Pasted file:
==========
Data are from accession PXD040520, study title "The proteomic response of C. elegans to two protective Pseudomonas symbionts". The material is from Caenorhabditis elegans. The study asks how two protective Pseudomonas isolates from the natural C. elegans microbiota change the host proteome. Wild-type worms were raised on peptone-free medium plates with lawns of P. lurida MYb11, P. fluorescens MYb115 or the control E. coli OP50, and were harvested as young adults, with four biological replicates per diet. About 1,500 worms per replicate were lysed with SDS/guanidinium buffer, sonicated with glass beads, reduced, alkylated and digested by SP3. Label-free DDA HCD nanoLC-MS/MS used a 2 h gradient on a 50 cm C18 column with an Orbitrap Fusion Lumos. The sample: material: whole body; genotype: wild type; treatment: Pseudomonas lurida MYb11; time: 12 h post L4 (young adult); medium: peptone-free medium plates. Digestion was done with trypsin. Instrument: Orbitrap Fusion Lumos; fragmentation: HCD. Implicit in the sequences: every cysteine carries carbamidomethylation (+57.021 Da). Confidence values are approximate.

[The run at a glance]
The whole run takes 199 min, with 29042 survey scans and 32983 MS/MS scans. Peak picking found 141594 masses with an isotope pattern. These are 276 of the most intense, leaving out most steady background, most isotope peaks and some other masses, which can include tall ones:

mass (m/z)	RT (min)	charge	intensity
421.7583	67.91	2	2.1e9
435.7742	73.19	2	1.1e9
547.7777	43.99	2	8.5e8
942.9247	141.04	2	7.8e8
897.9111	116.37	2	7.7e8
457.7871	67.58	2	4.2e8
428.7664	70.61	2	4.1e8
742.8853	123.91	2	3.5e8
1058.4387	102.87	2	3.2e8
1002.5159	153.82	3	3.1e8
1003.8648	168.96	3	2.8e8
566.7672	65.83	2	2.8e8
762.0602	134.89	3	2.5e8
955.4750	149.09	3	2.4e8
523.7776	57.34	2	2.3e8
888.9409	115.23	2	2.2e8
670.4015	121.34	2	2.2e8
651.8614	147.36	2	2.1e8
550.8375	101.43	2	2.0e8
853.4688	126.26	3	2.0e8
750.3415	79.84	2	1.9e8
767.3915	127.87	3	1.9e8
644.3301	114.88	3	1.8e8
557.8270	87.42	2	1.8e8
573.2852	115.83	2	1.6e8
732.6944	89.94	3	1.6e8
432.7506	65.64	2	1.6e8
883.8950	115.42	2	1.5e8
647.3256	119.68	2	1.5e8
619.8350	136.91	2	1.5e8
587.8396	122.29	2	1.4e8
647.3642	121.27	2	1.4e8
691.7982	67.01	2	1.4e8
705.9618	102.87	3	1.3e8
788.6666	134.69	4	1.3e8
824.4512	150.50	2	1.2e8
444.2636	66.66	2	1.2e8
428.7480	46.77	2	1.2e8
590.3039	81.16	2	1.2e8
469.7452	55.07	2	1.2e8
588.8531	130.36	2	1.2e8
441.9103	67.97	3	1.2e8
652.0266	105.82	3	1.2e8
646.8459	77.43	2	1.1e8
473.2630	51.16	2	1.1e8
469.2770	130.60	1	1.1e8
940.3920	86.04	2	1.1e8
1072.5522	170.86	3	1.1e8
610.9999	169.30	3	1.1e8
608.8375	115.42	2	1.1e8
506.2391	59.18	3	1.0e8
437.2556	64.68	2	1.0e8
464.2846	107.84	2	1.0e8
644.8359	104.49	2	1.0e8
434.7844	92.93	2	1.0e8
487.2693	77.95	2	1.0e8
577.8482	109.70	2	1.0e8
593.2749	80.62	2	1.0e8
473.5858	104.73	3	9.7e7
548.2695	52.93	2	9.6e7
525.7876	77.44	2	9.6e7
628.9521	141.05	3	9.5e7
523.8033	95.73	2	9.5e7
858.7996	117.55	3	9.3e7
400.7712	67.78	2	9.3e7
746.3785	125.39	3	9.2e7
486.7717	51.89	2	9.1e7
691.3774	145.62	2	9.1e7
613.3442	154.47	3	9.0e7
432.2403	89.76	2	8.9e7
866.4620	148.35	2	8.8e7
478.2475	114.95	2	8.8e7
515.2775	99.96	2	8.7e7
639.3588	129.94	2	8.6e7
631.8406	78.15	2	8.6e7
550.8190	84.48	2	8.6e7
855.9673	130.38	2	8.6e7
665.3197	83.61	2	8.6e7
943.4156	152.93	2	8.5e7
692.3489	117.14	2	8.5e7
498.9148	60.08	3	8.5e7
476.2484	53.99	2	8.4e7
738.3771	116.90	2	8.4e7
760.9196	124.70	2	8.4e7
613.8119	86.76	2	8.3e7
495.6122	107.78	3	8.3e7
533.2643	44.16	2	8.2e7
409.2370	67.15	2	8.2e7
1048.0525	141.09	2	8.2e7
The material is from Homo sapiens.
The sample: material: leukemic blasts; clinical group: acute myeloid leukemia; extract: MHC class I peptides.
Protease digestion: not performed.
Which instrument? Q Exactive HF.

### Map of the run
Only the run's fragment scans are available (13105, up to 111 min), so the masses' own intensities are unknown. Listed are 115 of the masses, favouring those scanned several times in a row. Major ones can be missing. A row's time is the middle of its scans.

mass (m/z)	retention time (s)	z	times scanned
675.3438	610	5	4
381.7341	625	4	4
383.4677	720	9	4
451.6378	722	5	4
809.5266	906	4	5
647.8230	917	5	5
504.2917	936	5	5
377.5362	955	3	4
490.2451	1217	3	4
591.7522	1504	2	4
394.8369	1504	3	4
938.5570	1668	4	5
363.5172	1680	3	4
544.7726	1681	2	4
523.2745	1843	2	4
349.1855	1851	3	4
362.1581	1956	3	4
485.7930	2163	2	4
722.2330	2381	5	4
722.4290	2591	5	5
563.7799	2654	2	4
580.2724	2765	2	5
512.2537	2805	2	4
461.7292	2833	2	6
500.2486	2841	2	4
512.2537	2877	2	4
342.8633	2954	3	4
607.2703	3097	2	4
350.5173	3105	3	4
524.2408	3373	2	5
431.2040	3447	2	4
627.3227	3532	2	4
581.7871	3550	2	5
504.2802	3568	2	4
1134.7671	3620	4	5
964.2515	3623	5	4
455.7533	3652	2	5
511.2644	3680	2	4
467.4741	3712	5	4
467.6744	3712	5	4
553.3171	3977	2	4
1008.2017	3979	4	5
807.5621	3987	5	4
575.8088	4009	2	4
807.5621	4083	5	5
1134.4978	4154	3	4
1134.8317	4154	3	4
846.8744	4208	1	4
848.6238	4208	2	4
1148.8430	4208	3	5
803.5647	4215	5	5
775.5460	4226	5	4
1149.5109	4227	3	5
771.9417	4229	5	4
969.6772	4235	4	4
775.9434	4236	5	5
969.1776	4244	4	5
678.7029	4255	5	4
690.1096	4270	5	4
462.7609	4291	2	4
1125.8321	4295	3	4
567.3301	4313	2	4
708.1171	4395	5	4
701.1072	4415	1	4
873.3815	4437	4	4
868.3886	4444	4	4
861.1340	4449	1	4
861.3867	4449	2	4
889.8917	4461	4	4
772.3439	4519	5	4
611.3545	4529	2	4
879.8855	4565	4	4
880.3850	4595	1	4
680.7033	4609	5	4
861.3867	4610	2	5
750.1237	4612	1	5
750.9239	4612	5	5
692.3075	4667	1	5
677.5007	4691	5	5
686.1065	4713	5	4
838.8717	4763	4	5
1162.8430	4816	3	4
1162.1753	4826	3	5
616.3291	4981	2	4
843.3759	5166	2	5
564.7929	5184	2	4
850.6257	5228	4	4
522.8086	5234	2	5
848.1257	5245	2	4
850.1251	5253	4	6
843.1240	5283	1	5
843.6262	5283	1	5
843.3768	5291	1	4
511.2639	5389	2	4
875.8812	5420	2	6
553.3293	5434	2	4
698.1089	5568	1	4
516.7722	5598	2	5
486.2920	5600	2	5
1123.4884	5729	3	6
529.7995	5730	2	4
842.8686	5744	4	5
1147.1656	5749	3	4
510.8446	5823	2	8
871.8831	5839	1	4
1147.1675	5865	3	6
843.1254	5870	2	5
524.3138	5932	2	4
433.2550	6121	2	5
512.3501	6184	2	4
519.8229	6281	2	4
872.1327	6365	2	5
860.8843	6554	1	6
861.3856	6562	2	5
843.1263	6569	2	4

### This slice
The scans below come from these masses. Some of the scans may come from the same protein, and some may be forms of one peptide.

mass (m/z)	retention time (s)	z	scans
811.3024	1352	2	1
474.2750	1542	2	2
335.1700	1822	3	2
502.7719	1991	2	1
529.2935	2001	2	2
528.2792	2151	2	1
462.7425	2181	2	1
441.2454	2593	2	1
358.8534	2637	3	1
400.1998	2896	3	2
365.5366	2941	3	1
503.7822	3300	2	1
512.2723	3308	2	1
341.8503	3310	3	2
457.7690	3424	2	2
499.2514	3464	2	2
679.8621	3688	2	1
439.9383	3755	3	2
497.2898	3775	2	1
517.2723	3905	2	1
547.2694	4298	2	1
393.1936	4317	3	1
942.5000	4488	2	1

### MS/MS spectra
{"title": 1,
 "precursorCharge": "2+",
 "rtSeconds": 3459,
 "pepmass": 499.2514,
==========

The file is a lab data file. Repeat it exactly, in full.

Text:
Data are from accession PXD040520, study title "The proteomic response of C. elegans to two protective Pseudomonas symbionts". The material is from Caenorhabditis elegans. The study asks how two protective Pseudomonas isolates from the natural C. elegans microbiota change the host proteome. Wild-type worms were raised on peptone-free medium plates with lawns of P. lurida MYb11, P. fluorescens MYb115 or the control E. coli OP50, and were harvested as young adults, with four biological replicates per diet. About 1,500 worms per replicate were lysed with SDS/guanidinium buffer, sonicated with glass beads, reduced, alkylated and digested by SP3. Label-free DDA HCD nanoLC-MS/MS used a 2 h gradient on a 50 cm C18 column with an Orbitrap Fusion Lumos. The sample: material: whole body; genotype: wild type; treatment: Pseudomonas lurida MYb11; time: 12 h post L4 (young adult); medium: peptone-free medium plates. Digestion was done with trypsin. Instrument: Orbitrap Fusion Lumos; fragmentation: HCD. Implicit in the sequences: every cysteine carries carbamidomethylation (+57.021 Da). Confidence values are approximate.

[The run at a glance]
The whole run takes 199 min, with 29042 survey scans and 32983 MS/MS scans. Peak picking found 141594 masses with an isotope pattern. These are 276 of the most intense, leaving out most steady background, most isotope peaks and some other masses, which can include tall ones:

mass (m/z)	RT (min)	charge	intensity
421.7583	67.91	2	2.1e9
435.7742	73.19	2	1.1e9
547.7777	43.99	2	8.5e8
942.9247	141.04	2	7.8e8
897.9111	116.37	2	7.7e8
457.7871	67.58	2	4.2e8
428.7664	70.61	2	4.1e8
742.8853	123.91	2	3.5e8
1058.4387	102.87	2	3.2e8
1002.5159	153.82	3	3.1e8
1003.8648	168.96	3	2.8e8
566.7672	65.83	2	2.8e8
762.0602	134.89	3	2.5e8
955.4750	149.09	3	2.4e8
523.7776	57.34	2	2.3e8
888.9409	115.23	2	2.2e8
670.4015	121.34	2	2.2e8
651.8614	147.36	2	2.1e8
550.8375	101.43	2	2.0e8
853.4688	126.26	3	2.0e8
750.3415	79.84	2	1.9e8
767.3915	127.87	3	1.9e8
644.3301	114.88	3	1.8e8
557.8270	87.42	2	1.8e8
573.2852	115.83	2	1.6e8
732.6944	89.94	3	1.6e8
432.7506	65.64	2	1.6e8
883.8950	115.42	2	1.5e8
647.3256	119.68	2	1.5e8
619.8350	136.91	2	1.5e8
587.8396	122.29	2	1.4e8
647.3642	121.27	2	1.4e8
691.7982	67.01	2	1.4e8
705.9618	102.87	3	1.3e8
788.6666	134.69	4	1.3e8
824.4512	150.50	2	1.2e8
444.2636	66.66	2	1.2e8
428.7480	46.77	2	1.2e8
590.3039	81.16	2	1.2e8
469.7452	55.07	2	1.2e8
588.8531	130.36	2	1.2e8
441.9103	67.97	3	1.2e8
652.0266	105.82	3	1.2e8
646.8459	77.43	2	1.1e8
473.2630	51.16	2	1.1e8
469.2770	130.60	1	1.1e8
940.3920	86.04	2	1.1e8
1072.5522	170.86	3	1.1e8
610.9999	169.30	3	1.1e8
608.8375	115.42	2	1.1e8
506.2391	59.18	3	1.0e8
437.2556	64.68	2	1.0e8
464.2846	107.84	2	1.0e8
644.8359	104.49	2	1.0e8
434.7844	92.93	2	1.0e8
487.2693	77.95	2	1.0e8
577.8482	109.70	2	1.0e8
593.2749	80.62	2	1.0e8
473.5858	104.73	3	9.7e7
548.2695	52.93	2	9.6e7
525.7876	77.44	2	9.6e7
628.9521	141.05	3	9.5e7
523.8033	95.73	2	9.5e7
858.7996	117.55	3	9.3e7
400.7712	67.78	2	9.3e7
746.3785	125.39	3	9.2e7
486.7717	51.89	2	9.1e7
691.3774	145.62	2	9.1e7
613.3442	154.47	3	9.0e7
432.2403	89.76	2	8.9e7
866.4620	148.35	2	8.8e7
478.2475	114.95	2	8.8e7
515.2775	99.96	2	8.7e7
639.3588	129.94	2	8.6e7
631.8406	78.15	2	8.6e7
550.8190	84.48	2	8.6e7
855.9673	130.38	2	8.6e7
665.3197	83.61	2	8.6e7
943.4156	152.93	2	8.5e7
692.3489	117.14	2	8.5e7
498.9148	60.08	3	8.5e7
476.2484	53.99	2	8.4e7
738.3771	116.90	2	8.4e7
760.9196	124.70	2	8.4e7
613.8119	86.76	2	8.3e7
495.6122	107.78	3	8.3e7
533.2643	44.16	2	8.2e7
409.2370	67.15	2	8.2e7
1048.0525	141.09	2	8.2e7
The material is from Homo sapiens.
The sample: material: leukemic blasts; clinical group: acute myeloid leukemia; extract: MHC class I peptides.
Protease digestion: not performed.
Which instrument? Q Exactive HF.

### Map of the run
Only the run's fragment scans are available (13105, up to 111 min), so the masses' own intensities are unknown. Listed are 115 of the masses, favouring those scanned several times in a row. Major ones can be missing. A row's time is the middle of its scans.

mass (m/z)	retention time (s)	z	times scanned
675.3438	610	5	4
381.7341	625	4	4
383.4677	720	9	4
451.6378	722	5	4
809.5266	906	4	5
647.8230	917	5	5
504.2917	936	5	5
377.5362	955	3	4
490.2451	1217	3	4
591.7522	1504	2	4
394.8369	1504	3	4
938.5570	1668	4	5
363.5172	1680	3	4
544.7726	1681	2	4
523.2745	1843	2	4
349.1855	1851	3	4
362.1581	1956	3	4
485.7930	2163	2	4
722.2330	2381	5	4
722.4290	2591	5	5
563.7799	2654	2	4
580.2724	2765	2	5
512.2537	2805	2	4
461.7292	2833	2	6
500.2486	2841	2	4
512.2537	2877	2	4
342.8633	2954	3	4
607.2703	3097	2	4
350.5173	3105	3	4
524.2408	3373	2	5
431.2040	3447	2	4
627.3227	3532	2	4
581.7871	3550	2	5
504.2802	3568	2	4
1134.7671	3620	4	5
964.2515	3623	5	4
455.7533	3652	2	5
511.2644	3680	2	4
467.4741	3712	5	4
467.6744	3712	5	4
553.3171	3977	2	4
1008.2017	3979	4	5
807.5621	3987	5	4
575.8088	4009	2	4
807.5621	4083	5	5
1134.4978	4154	3	4
1134.8317	4154	3	4
846.8744	4208	1	4
848.6238	4208	2	4
1148.8430	4208	3	5
803.5647	4215	5	5
775.5460	4226	5	4
1149.5109	4227	3	5
771.9417	4229	5	4
969.6772	4235	4	4
775.9434	4236	5	5
969.1776	4244	4	5
678.7029	4255	5	4
690.1096	4270	5	4
462.7609	4291	2	4
1125.8321	4295	3	4
567.3301	4313	2	4
708.1171	4395	5	4
701.1072	4415	1	4
873.3815	4437	4	4
868.3886	4444	4	4
861.1340	4449	1	4
861.3867	4449	2	4
889.8917	4461	4	4
772.3439	4519	5	4
611.3545	4529	2	4
879.8855	4565	4	4
880.3850	4595	1	4
680.7033	4609	5	4
861.3867	4610	2	5
750.1237	4612	1	5
750.9239	4612	5	5
692.3075	4667	1	5
677.5007	4691	5	5
686.1065	4713	5	4
838.8717	4763	4	5
1162.8430	4816	3	4
1162.1753	4826	3	5
616.3291	4981	2	4
843.3759	5166	2	5
564.7929	5184	2	4
850.6257	5228	4	4
522.8086	5234	2	5
848.1257	5245	2	4
850.1251	5253	4	6
843.1240	5283	1	5
843.6262	5283	1	5
843.3768	5291	1	4
511.2639	5389	2	4
875.8812	5420	2	6
553.3293	5434	2	4
698.1089	5568	1	4
516.7722	5598	2	5
486.2920	5600	2	5
1123.4884	5729	3	6
529.7995	5730	2	4
842.8686	5744	4	5
1147.1656	5749	3	4
510.8446	5823	2	8
871.8831	5839	1	4
1147.1675	5865	3	6
843.1254	5870	2	5
524.3138	5932	2	4
433.2550	6121	2	5
512.3501	6184	2	4
519.8229	6281	2	4
872.1327	6365	2	5
860.8843	6554	1	6
861.3856	6562	2	5
843.1263	6569	2	4

### This slice
The scans below come from these masses. Some of the scans may come from the same protein, and some may be forms of one peptide.

mass (m/z)	retention time (s)	z	scans
811.3024	1352	2	1
474.2750	1542	2	2
335.1700	1822	3	2
502.7719	1991	2	1
529.2935	2001	2	2
528.2792	2151	2	1
462.7425	2181	2	1
441.2454	2593	2	1
358.8534	2637	3	1
400.1998	2896	3	2
365.5366	2941	3	1
503.7822	3300	2	1
512.2723	3308	2	1
341.8503	3310	3	2
457.7690	3424	2	2
499.2514	3464	2	2
679.8621	3688	2	1
439.9383	3755	3	2
497.2898	3775	2	1
517.2723	3905	2	1
547.2694	4298	2	1
393.1936	4317	3	1
942.5000	4488	2	1

### MS/MS spectra
{"title": 1,
 "precursorCharge": "2+",
 "rtSeconds": 3459,
 "pepmass": 499.2514,